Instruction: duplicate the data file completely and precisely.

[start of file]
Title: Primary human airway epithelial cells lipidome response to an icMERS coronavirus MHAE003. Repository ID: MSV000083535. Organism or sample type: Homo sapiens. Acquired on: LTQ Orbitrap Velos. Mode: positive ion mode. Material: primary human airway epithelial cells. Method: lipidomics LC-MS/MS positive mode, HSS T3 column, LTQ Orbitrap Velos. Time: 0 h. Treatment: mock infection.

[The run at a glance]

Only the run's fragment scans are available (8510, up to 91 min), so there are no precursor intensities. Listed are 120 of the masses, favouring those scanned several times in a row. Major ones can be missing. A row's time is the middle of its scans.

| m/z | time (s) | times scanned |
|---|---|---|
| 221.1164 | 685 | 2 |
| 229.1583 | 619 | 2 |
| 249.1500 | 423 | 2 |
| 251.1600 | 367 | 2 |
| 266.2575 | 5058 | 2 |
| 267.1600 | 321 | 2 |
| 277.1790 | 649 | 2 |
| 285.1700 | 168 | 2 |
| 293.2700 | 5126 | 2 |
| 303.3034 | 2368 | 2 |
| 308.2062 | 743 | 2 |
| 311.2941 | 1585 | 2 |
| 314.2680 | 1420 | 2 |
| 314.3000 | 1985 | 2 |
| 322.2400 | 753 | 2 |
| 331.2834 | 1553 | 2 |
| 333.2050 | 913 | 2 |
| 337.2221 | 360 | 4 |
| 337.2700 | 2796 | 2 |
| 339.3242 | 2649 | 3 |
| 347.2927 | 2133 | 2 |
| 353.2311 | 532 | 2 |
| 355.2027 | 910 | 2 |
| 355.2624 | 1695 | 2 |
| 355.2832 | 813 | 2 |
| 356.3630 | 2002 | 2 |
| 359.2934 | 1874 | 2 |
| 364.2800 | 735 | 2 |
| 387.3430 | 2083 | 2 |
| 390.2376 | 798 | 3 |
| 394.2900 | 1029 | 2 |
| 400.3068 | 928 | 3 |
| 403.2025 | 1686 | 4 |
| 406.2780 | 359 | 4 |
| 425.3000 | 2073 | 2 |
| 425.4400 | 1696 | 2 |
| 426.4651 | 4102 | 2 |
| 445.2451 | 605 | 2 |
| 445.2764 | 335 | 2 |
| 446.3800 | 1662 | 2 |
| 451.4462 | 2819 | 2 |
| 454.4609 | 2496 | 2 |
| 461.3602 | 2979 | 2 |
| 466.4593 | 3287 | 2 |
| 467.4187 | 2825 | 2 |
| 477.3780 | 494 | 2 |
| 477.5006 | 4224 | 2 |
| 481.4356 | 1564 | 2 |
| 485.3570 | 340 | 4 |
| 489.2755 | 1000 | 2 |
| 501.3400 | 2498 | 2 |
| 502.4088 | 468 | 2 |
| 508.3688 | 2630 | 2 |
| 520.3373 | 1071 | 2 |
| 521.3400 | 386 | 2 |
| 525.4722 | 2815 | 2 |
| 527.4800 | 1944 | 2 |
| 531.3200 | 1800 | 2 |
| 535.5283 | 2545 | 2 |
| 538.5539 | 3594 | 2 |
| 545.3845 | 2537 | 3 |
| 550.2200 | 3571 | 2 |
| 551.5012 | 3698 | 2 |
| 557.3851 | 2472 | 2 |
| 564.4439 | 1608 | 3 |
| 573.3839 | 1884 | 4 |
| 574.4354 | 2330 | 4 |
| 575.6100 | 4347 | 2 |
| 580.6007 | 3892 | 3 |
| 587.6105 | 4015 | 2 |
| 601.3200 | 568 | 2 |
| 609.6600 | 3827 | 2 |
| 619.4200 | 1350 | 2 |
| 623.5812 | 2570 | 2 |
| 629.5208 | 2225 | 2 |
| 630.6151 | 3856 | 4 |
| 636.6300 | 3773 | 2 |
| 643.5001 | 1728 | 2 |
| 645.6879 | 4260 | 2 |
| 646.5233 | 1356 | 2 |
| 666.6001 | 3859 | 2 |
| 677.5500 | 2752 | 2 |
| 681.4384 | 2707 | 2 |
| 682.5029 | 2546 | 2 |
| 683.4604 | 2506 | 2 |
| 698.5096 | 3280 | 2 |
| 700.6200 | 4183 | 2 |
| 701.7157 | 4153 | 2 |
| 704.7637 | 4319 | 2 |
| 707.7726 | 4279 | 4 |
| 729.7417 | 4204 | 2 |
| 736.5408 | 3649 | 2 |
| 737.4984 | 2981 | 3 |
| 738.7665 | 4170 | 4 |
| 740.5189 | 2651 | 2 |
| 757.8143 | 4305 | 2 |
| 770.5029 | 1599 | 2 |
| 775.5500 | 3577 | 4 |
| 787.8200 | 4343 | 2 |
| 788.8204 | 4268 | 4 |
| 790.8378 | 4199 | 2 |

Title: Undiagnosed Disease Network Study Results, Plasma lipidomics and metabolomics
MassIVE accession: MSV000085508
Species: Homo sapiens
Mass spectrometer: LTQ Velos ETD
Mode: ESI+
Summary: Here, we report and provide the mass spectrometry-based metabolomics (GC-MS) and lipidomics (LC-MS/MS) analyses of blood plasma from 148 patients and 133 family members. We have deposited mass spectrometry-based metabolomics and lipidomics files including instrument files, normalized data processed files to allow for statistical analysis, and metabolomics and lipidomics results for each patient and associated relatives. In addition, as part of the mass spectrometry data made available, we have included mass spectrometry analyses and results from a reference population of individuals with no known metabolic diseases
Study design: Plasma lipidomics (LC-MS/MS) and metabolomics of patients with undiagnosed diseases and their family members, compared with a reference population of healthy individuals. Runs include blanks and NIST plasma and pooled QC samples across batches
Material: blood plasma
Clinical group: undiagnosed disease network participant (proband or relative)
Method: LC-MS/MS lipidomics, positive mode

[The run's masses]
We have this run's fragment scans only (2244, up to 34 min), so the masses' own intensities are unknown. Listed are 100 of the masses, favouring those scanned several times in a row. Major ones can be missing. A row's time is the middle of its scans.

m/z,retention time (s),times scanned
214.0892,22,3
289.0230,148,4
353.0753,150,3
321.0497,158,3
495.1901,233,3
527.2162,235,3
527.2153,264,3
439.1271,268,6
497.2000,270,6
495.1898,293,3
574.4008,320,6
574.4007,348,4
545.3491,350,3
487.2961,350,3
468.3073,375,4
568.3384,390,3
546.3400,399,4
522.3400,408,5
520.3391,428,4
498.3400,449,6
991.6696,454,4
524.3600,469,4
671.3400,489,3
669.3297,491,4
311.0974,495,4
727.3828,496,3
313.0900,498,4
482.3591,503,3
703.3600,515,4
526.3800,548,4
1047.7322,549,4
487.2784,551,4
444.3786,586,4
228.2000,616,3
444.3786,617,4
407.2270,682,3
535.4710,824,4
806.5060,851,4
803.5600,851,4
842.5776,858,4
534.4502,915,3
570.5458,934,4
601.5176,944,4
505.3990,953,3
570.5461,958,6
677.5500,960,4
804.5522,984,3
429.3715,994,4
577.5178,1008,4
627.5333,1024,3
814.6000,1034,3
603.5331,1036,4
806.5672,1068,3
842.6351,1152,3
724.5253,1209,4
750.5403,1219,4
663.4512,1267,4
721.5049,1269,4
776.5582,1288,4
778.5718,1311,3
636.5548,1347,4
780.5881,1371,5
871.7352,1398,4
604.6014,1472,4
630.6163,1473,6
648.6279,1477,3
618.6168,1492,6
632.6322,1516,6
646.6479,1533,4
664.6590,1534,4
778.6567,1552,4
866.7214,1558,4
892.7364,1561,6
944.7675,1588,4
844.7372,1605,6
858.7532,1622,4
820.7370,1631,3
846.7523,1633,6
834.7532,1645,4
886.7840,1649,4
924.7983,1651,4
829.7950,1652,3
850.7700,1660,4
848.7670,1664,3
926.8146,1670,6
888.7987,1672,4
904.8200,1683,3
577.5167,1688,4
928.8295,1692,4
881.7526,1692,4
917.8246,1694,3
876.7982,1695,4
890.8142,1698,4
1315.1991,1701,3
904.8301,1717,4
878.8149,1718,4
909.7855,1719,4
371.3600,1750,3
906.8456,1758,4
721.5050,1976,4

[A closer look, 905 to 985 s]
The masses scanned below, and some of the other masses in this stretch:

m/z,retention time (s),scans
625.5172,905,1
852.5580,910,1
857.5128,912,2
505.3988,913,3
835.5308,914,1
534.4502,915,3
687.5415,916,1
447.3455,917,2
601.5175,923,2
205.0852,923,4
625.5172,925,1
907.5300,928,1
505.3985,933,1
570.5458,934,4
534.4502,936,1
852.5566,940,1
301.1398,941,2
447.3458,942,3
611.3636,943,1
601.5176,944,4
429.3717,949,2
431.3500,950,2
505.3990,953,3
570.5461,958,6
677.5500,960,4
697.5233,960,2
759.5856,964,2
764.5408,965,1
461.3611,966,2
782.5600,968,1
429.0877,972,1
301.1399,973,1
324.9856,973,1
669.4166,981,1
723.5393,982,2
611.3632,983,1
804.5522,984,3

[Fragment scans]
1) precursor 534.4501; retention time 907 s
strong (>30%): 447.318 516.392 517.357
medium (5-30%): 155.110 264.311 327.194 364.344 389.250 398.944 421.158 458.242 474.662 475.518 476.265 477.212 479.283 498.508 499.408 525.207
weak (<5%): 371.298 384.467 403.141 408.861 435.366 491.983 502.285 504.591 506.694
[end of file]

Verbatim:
Title: Primary human airway epithelial cells lipidome response to an icMERS coronavirus MHAE003. Repository ID: MSV000083535. Organism or sample type: Homo sapiens. Acquired on: LTQ Orbitrap Velos. Mode: positive ion mode. Material: primary human airway epithelial cells. Method: lipidomics LC-MS/MS positive mode, HSS T3 column, LTQ Orbitrap Velos. Time: 0 h. Treatment: mock infection.

[The run at a glance]

Only the run's fragment scans are available (8510, up to 91 min), so there are no precursor intensities. Listed are 120 of the masses, favouring those scanned several times in a row. Major ones can be missing. A row's time is the middle of its scans.

| m/z | time (s) | times scanned |
|---|---|---|
| 221.1164 | 685 | 2 |
| 229.1583 | 619 | 2 |
| 249.1500 | 423 | 2 |
| 251.1600 | 367 | 2 |
| 266.2575 | 5058 | 2 |
| 267.1600 | 321 | 2 |
| 277.1790 | 649 | 2 |
| 285.1700 | 168 | 2 |
| 293.2700 | 5126 | 2 |
| 303.3034 | 2368 | 2 |
| 308.2062 | 743 | 2 |
| 311.2941 | 1585 | 2 |
| 314.2680 | 1420 | 2 |
| 314.3000 | 1985 | 2 |
| 322.2400 | 753 | 2 |
| 331.2834 | 1553 | 2 |
| 333.2050 | 913 | 2 |
| 337.2221 | 360 | 4 |
| 337.2700 | 2796 | 2 |
| 339.3242 | 2649 | 3 |
| 347.2927 | 2133 | 2 |
| 353.2311 | 532 | 2 |
| 355.2027 | 910 | 2 |
| 355.2624 | 1695 | 2 |
| 355.2832 | 813 | 2 |
| 356.3630 | 2002 | 2 |
| 359.2934 | 1874 | 2 |
| 364.2800 | 735 | 2 |
| 387.3430 | 2083 | 2 |
| 390.2376 | 798 | 3 |
| 394.2900 | 1029 | 2 |
| 400.3068 | 928 | 3 |
| 403.2025 | 1686 | 4 |
| 406.2780 | 359 | 4 |
| 425.3000 | 2073 | 2 |
| 425.4400 | 1696 | 2 |
| 426.4651 | 4102 | 2 |
| 445.2451 | 605 | 2 |
| 445.2764 | 335 | 2 |
| 446.3800 | 1662 | 2 |
| 451.4462 | 2819 | 2 |
| 454.4609 | 2496 | 2 |
| 461.3602 | 2979 | 2 |
| 466.4593 | 3287 | 2 |
| 467.4187 | 2825 | 2 |
| 477.3780 | 494 | 2 |
| 477.5006 | 4224 | 2 |
| 481.4356 | 1564 | 2 |
| 485.3570 | 340 | 4 |
| 489.2755 | 1000 | 2 |
| 501.3400 | 2498 | 2 |
| 502.4088 | 468 | 2 |
| 508.3688 | 2630 | 2 |
| 520.3373 | 1071 | 2 |
| 521.3400 | 386 | 2 |
| 525.4722 | 2815 | 2 |
| 527.4800 | 1944 | 2 |
| 531.3200 | 1800 | 2 |
| 535.5283 | 2545 | 2 |
| 538.5539 | 3594 | 2 |
| 545.3845 | 2537 | 3 |
| 550.2200 | 3571 | 2 |
| 551.5012 | 3698 | 2 |
| 557.3851 | 2472 | 2 |
| 564.4439 | 1608 | 3 |
| 573.3839 | 1884 | 4 |
| 574.4354 | 2330 | 4 |
| 575.6100 | 4347 | 2 |
| 580.6007 | 3892 | 3 |
| 587.6105 | 4015 | 2 |
| 601.3200 | 568 | 2 |
| 609.6600 | 3827 | 2 |
| 619.4200 | 1350 | 2 |
| 623.5812 | 2570 | 2 |
| 629.5208 | 2225 | 2 |
| 630.6151 | 3856 | 4 |
| 636.6300 | 3773 | 2 |
| 643.5001 | 1728 | 2 |
| 645.6879 | 4260 | 2 |
| 646.5233 | 1356 | 2 |
| 666.6001 | 3859 | 2 |
| 677.5500 | 2752 | 2 |
| 681.4384 | 2707 | 2 |
| 682.5029 | 2546 | 2 |
| 683.4604 | 2506 | 2 |
| 698.5096 | 3280 | 2 |
| 700.6200 | 4183 | 2 |
| 701.7157 | 4153 | 2 |
| 704.7637 | 4319 | 2 |
| 707.7726 | 4279 | 4 |
| 729.7417 | 4204 | 2 |
| 736.5408 | 3649 | 2 |
| 737.4984 | 2981 | 3 |
| 738.7665 | 4170 | 4 |
| 740.5189 | 2651 | 2 |
| 757.8143 | 4305 | 2 |
| 770.5029 | 1599 | 2 |
| 775.5500 | 3577 | 4 |
| 787.8200 | 4343 | 2 |
| 788.8204 | 4268 | 4 |
| 790.8378 | 4199 | 2 |

Title: Undiagnosed Disease Network Study Results, Plasma lipidomics and metabolomics
MassIVE accession: MSV000085508
Species: Homo sapiens
Mass spectrometer: LTQ Velos ETD
Mode: ESI+
Summary: Here, we report and provide the mass spectrometry-based metabolomics (GC-MS) and lipidomics (LC-MS/MS) analyses of blood plasma from 148 patients and 133 family members. We have deposited mass spectrometry-based metabolomics and lipidomics files including instrument files, normalized data processed files to allow for statistical analysis, and metabolomics and lipidomics results for each patient and associated relatives. In addition, as part of the mass spectrometry data made available, we have included mass spectrometry analyses and results from a reference population of individuals with no known metabolic diseases
Study design: Plasma lipidomics (LC-MS/MS) and metabolomics of patients with undiagnosed diseases and their family members, compared with a reference population of healthy individuals. Runs include blanks and NIST plasma and pooled QC samples across batches
Material: blood plasma
Clinical group: undiagnosed disease network participant (proband or relative)
Method: LC-MS/MS lipidomics, positive mode

[The run's masses]
We have this run's fragment scans only (2244, up to 34 min), so the masses' own intensities are unknown. Listed are 100 of the masses, favouring those scanned several times in a row. Major ones can be missing. A row's time is the middle of its scans.

m/z,retention time (s),times scanned
214.0892,22,3
289.0230,148,4
353.0753,150,3
321.0497,158,3
495.1901,233,3
527.2162,235,3
527.2153,264,3
439.1271,268,6
497.2000,270,6
495.1898,293,3
574.4008,320,6
574.4007,348,4
545.3491,350,3
487.2961,350,3
468.3073,375,4
568.3384,390,3
546.3400,399,4
522.3400,408,5
520.3391,428,4
498.3400,449,6
991.6696,454,4
524.3600,469,4
671.3400,489,3
669.3297,491,4
311.0974,495,4
727.3828,496,3
313.0900,498,4
482.3591,503,3
703.3600,515,4
526.3800,548,4
1047.7322,549,4
487.2784,551,4
444.3786,586,4
228.2000,616,3
444.3786,617,4
407.2270,682,3
535.4710,824,4
806.5060,851,4
803.5600,851,4
842.5776,858,4
534.4502,915,3
570.5458,934,4
601.5176,944,4
505.3990,953,3
570.5461,958,6
677.5500,960,4
804.5522,984,3
429.3715,994,4
577.5178,1008,4
627.5333,1024,3
814.6000,1034,3
603.5331,1036,4
806.5672,1068,3
842.6351,1152,3
724.5253,1209,4
750.5403,1219,4
663.4512,1267,4
721.5049,1269,4
776.5582,1288,4
778.5718,1311,3
636.5548,1347,4
780.5881,1371,5
871.7352,1398,4
604.6014,1472,4
630.6163,1473,6
648.6279,1477,3
618.6168,1492,6
632.6322,1516,6
646.6479,1533,4
664.6590,1534,4
778.6567,1552,4
866.7214,1558,4
892.7364,1561,6
944.7675,1588,4
844.7372,1605,6
858.7532,1622,4
820.7370,1631,3
846.7523,1633,6
834.7532,1645,4
886.7840,1649,4
924.7983,1651,4
829.7950,1652,3
850.7700,1660,4
848.7670,1664,3
926.8146,1670,6
888.7987,1672,4
904.8200,1683,3
577.5167,1688,4
928.8295,1692,4
881.7526,1692,4
917.8246,1694,3
876.7982,1695,4
890.8142,1698,4
1315.1991,1701,3
904.8301,1717,4
878.8149,1718,4
909.7855,1719,4
371.3600,1750,3
906.8456,1758,4
721.5050,1976,4

[A closer look, 905 to 985 s]
The masses scanned below, and some of the other masses in this stretch:

m/z,retention time (s),scans
625.5172,905,1
852.5580,910,1
857.5128,912,2
505.3988,913,3
835.5308,914,1
534.4502,915,3
687.5415,916,1
447.3455,917,2
601.5175,923,2
205.0852,923,4
625.5172,925,1
907.5300,928,1
505.3985,933,1
570.5458,934,4
534.4502,936,1
852.5566,940,1
301.1398,941,2
447.3458,942,3
611.3636,943,1
601.5176,944,4
429.3717,949,2
431.3500,950,2
505.3990,953,3
570.5461,958,6
677.5500,960,4
697.5233,960,2
759.5856,964,2
764.5408,965,1
461.3611,966,2
782.5600,968,1
429.0877,972,1
301.1399,973,1
324.9856,973,1
669.4166,981,1
723.5393,982,2
611.3632,983,1
804.5522,984,3

[Fragment scans]
1) precursor 534.4501; retention time 907 s
strong (>30%): 447.318 516.392 517.357
medium (5-30%): 155.110 264.311 327.194 364.344 389.250 398.944 421.158 458.242 474.662 475.518 476.265 477.212 479.283 498.508 499.408 525.207
weak (<5%): 371.298 384.467 403.141 408.861 435.366 491.983 502.285 504.591 506.694